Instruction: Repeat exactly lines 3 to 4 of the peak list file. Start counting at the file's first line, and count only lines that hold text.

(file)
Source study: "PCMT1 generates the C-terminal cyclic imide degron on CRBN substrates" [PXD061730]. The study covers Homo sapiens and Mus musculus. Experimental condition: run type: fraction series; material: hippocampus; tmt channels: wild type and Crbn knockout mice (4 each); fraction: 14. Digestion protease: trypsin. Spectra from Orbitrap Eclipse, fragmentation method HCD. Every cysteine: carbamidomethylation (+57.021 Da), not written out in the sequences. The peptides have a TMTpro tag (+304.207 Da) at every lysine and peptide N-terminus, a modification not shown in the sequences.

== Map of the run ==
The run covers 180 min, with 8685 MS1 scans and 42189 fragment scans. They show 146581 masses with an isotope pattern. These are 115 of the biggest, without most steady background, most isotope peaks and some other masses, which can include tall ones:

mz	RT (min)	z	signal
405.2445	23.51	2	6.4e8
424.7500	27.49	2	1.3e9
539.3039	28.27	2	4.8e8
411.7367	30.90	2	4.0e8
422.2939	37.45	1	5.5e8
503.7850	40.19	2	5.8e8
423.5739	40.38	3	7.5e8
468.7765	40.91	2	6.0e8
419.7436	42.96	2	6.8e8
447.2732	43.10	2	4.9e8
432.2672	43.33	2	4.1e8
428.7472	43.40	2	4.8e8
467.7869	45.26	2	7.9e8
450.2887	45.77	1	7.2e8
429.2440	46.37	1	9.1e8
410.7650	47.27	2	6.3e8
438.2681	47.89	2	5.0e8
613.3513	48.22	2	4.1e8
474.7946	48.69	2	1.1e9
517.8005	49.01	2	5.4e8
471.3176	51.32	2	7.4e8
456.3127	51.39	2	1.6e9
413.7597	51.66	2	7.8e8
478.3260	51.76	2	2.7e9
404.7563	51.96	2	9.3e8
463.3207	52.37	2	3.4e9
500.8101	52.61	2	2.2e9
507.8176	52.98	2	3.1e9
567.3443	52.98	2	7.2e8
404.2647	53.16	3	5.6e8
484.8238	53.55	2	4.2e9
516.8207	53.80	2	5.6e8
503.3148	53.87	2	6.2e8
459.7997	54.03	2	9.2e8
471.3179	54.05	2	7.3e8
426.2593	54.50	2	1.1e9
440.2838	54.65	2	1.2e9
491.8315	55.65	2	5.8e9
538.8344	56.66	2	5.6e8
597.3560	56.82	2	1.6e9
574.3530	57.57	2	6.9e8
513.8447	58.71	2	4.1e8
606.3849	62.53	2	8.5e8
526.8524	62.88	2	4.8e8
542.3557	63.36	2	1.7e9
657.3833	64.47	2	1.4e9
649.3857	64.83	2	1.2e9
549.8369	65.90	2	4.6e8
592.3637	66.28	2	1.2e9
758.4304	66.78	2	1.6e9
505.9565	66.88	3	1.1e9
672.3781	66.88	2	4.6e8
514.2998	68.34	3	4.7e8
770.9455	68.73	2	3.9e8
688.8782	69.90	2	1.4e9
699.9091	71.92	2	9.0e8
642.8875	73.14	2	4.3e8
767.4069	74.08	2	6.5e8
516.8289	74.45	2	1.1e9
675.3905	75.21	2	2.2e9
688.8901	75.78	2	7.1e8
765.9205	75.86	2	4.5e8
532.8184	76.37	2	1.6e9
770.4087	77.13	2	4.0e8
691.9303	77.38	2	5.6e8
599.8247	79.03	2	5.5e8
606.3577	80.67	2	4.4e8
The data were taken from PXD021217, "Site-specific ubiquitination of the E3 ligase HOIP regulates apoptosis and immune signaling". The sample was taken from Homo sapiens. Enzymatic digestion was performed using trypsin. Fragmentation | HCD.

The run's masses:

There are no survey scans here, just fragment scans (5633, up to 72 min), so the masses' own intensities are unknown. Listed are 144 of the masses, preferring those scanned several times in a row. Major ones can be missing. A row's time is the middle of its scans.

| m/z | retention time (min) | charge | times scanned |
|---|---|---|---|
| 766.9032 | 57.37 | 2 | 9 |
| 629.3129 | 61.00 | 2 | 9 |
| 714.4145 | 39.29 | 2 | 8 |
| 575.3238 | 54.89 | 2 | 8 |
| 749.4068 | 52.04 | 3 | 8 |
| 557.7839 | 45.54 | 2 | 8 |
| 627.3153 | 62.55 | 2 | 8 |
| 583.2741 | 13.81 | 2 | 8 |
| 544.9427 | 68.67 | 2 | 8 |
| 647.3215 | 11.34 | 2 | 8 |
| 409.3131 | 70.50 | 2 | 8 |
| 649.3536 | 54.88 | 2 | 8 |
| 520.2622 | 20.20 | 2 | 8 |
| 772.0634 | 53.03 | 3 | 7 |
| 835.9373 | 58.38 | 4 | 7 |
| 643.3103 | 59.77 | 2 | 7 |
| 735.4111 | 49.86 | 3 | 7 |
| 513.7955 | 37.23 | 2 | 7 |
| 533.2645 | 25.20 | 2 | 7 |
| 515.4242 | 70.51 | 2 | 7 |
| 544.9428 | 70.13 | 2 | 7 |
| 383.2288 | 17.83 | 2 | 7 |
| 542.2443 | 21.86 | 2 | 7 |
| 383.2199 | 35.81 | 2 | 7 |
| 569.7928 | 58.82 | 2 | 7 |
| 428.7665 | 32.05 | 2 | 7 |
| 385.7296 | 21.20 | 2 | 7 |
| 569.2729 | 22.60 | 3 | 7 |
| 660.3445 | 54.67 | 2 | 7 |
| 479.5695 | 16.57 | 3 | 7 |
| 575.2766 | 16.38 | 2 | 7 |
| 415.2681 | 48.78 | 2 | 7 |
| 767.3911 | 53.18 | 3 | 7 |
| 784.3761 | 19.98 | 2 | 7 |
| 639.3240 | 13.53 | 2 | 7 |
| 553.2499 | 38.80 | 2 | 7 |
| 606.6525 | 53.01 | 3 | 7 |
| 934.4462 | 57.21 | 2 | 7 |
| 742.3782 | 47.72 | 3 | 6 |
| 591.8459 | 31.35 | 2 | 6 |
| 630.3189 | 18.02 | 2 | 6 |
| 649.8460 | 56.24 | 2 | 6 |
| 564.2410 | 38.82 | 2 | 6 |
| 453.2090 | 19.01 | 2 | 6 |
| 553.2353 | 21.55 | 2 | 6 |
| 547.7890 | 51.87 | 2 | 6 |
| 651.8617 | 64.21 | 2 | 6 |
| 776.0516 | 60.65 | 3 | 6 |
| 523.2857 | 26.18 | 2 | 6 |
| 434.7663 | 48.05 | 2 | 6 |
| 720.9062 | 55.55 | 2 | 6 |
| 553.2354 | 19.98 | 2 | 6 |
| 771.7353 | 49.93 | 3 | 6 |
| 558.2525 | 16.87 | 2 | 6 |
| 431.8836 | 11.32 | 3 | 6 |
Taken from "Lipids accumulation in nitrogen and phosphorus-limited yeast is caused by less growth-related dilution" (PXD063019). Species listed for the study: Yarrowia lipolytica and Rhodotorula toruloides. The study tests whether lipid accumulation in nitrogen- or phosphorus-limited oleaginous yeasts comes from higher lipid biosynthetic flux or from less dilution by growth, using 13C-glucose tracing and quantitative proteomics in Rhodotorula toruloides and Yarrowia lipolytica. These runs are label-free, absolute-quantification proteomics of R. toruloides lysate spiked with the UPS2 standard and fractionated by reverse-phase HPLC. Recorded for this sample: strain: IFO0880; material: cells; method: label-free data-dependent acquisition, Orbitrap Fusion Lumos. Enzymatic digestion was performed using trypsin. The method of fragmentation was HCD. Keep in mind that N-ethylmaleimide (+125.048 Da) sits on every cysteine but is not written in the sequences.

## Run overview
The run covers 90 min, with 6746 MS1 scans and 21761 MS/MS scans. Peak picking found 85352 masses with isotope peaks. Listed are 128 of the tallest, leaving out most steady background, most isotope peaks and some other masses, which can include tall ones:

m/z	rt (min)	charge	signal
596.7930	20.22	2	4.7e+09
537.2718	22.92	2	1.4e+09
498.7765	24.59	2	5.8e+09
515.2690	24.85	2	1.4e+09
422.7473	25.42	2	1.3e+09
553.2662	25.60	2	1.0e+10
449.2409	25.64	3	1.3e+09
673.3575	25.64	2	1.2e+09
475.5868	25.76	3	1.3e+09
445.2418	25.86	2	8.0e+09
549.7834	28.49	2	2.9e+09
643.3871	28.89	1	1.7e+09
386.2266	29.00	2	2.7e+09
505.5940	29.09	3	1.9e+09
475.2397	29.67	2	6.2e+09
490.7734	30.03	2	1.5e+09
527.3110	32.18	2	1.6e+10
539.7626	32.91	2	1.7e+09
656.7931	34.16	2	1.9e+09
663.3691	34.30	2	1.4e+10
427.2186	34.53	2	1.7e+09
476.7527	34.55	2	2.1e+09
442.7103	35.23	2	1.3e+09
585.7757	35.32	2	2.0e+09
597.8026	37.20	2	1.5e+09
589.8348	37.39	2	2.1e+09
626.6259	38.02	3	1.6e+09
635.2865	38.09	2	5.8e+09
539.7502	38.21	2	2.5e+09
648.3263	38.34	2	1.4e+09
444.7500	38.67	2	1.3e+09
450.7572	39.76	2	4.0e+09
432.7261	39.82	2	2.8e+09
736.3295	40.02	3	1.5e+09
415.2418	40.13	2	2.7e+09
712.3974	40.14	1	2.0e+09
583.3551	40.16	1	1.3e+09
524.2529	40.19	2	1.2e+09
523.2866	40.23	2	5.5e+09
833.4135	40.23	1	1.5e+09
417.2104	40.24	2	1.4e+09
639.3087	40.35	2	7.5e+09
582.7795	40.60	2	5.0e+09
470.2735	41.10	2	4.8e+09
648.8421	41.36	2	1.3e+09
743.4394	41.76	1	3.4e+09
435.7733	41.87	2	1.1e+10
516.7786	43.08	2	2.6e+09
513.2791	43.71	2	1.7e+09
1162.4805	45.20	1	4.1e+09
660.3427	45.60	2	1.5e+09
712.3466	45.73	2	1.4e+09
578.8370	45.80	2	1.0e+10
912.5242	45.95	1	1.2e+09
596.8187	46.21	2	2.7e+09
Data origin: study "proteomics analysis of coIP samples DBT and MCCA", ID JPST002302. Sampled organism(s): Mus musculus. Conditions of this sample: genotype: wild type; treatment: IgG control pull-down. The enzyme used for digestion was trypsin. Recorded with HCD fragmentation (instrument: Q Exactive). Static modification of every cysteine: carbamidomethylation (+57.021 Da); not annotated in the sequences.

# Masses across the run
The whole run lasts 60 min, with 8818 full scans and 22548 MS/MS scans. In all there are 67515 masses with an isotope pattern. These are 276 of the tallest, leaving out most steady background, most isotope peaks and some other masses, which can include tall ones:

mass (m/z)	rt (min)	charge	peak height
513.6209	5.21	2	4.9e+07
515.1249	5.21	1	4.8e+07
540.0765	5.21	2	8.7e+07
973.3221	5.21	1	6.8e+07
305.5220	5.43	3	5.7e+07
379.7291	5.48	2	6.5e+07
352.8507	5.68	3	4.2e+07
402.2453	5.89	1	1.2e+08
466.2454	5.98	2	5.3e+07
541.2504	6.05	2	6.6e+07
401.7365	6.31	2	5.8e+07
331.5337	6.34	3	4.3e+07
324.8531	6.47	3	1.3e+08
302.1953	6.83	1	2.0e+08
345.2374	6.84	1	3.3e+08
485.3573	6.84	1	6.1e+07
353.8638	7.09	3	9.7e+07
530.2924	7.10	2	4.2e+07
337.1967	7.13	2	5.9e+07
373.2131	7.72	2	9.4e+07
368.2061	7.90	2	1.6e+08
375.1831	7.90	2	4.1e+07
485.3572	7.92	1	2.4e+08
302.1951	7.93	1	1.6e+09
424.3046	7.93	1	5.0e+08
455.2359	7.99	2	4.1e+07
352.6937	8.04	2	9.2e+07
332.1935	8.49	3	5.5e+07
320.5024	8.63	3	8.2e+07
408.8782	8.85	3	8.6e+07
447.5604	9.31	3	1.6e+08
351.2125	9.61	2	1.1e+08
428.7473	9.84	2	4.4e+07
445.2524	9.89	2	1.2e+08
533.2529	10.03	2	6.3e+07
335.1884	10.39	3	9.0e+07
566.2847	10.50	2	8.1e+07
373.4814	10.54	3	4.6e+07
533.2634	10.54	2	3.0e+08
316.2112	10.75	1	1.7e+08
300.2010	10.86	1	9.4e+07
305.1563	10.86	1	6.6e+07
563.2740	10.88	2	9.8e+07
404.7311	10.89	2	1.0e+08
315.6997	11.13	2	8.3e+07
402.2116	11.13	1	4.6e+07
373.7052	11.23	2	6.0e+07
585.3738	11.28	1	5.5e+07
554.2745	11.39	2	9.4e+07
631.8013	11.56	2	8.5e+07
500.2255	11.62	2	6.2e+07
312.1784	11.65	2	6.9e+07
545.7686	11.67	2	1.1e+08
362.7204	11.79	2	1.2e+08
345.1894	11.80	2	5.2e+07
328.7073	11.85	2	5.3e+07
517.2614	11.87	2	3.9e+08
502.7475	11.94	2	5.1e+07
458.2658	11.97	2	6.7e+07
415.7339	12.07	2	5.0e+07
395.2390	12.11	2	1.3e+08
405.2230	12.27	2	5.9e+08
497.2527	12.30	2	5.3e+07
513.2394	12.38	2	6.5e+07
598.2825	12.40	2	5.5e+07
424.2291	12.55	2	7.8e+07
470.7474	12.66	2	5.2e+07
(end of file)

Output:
The run covers 180 min, with 8685 MS1 scans and 42189 fragment scans. They show 146581 masses with an isotope pattern. These are 115 of the biggest, without most steady background, most isotope peaks and some other masses, which can include tall ones:

mz	RT (min)	z	signal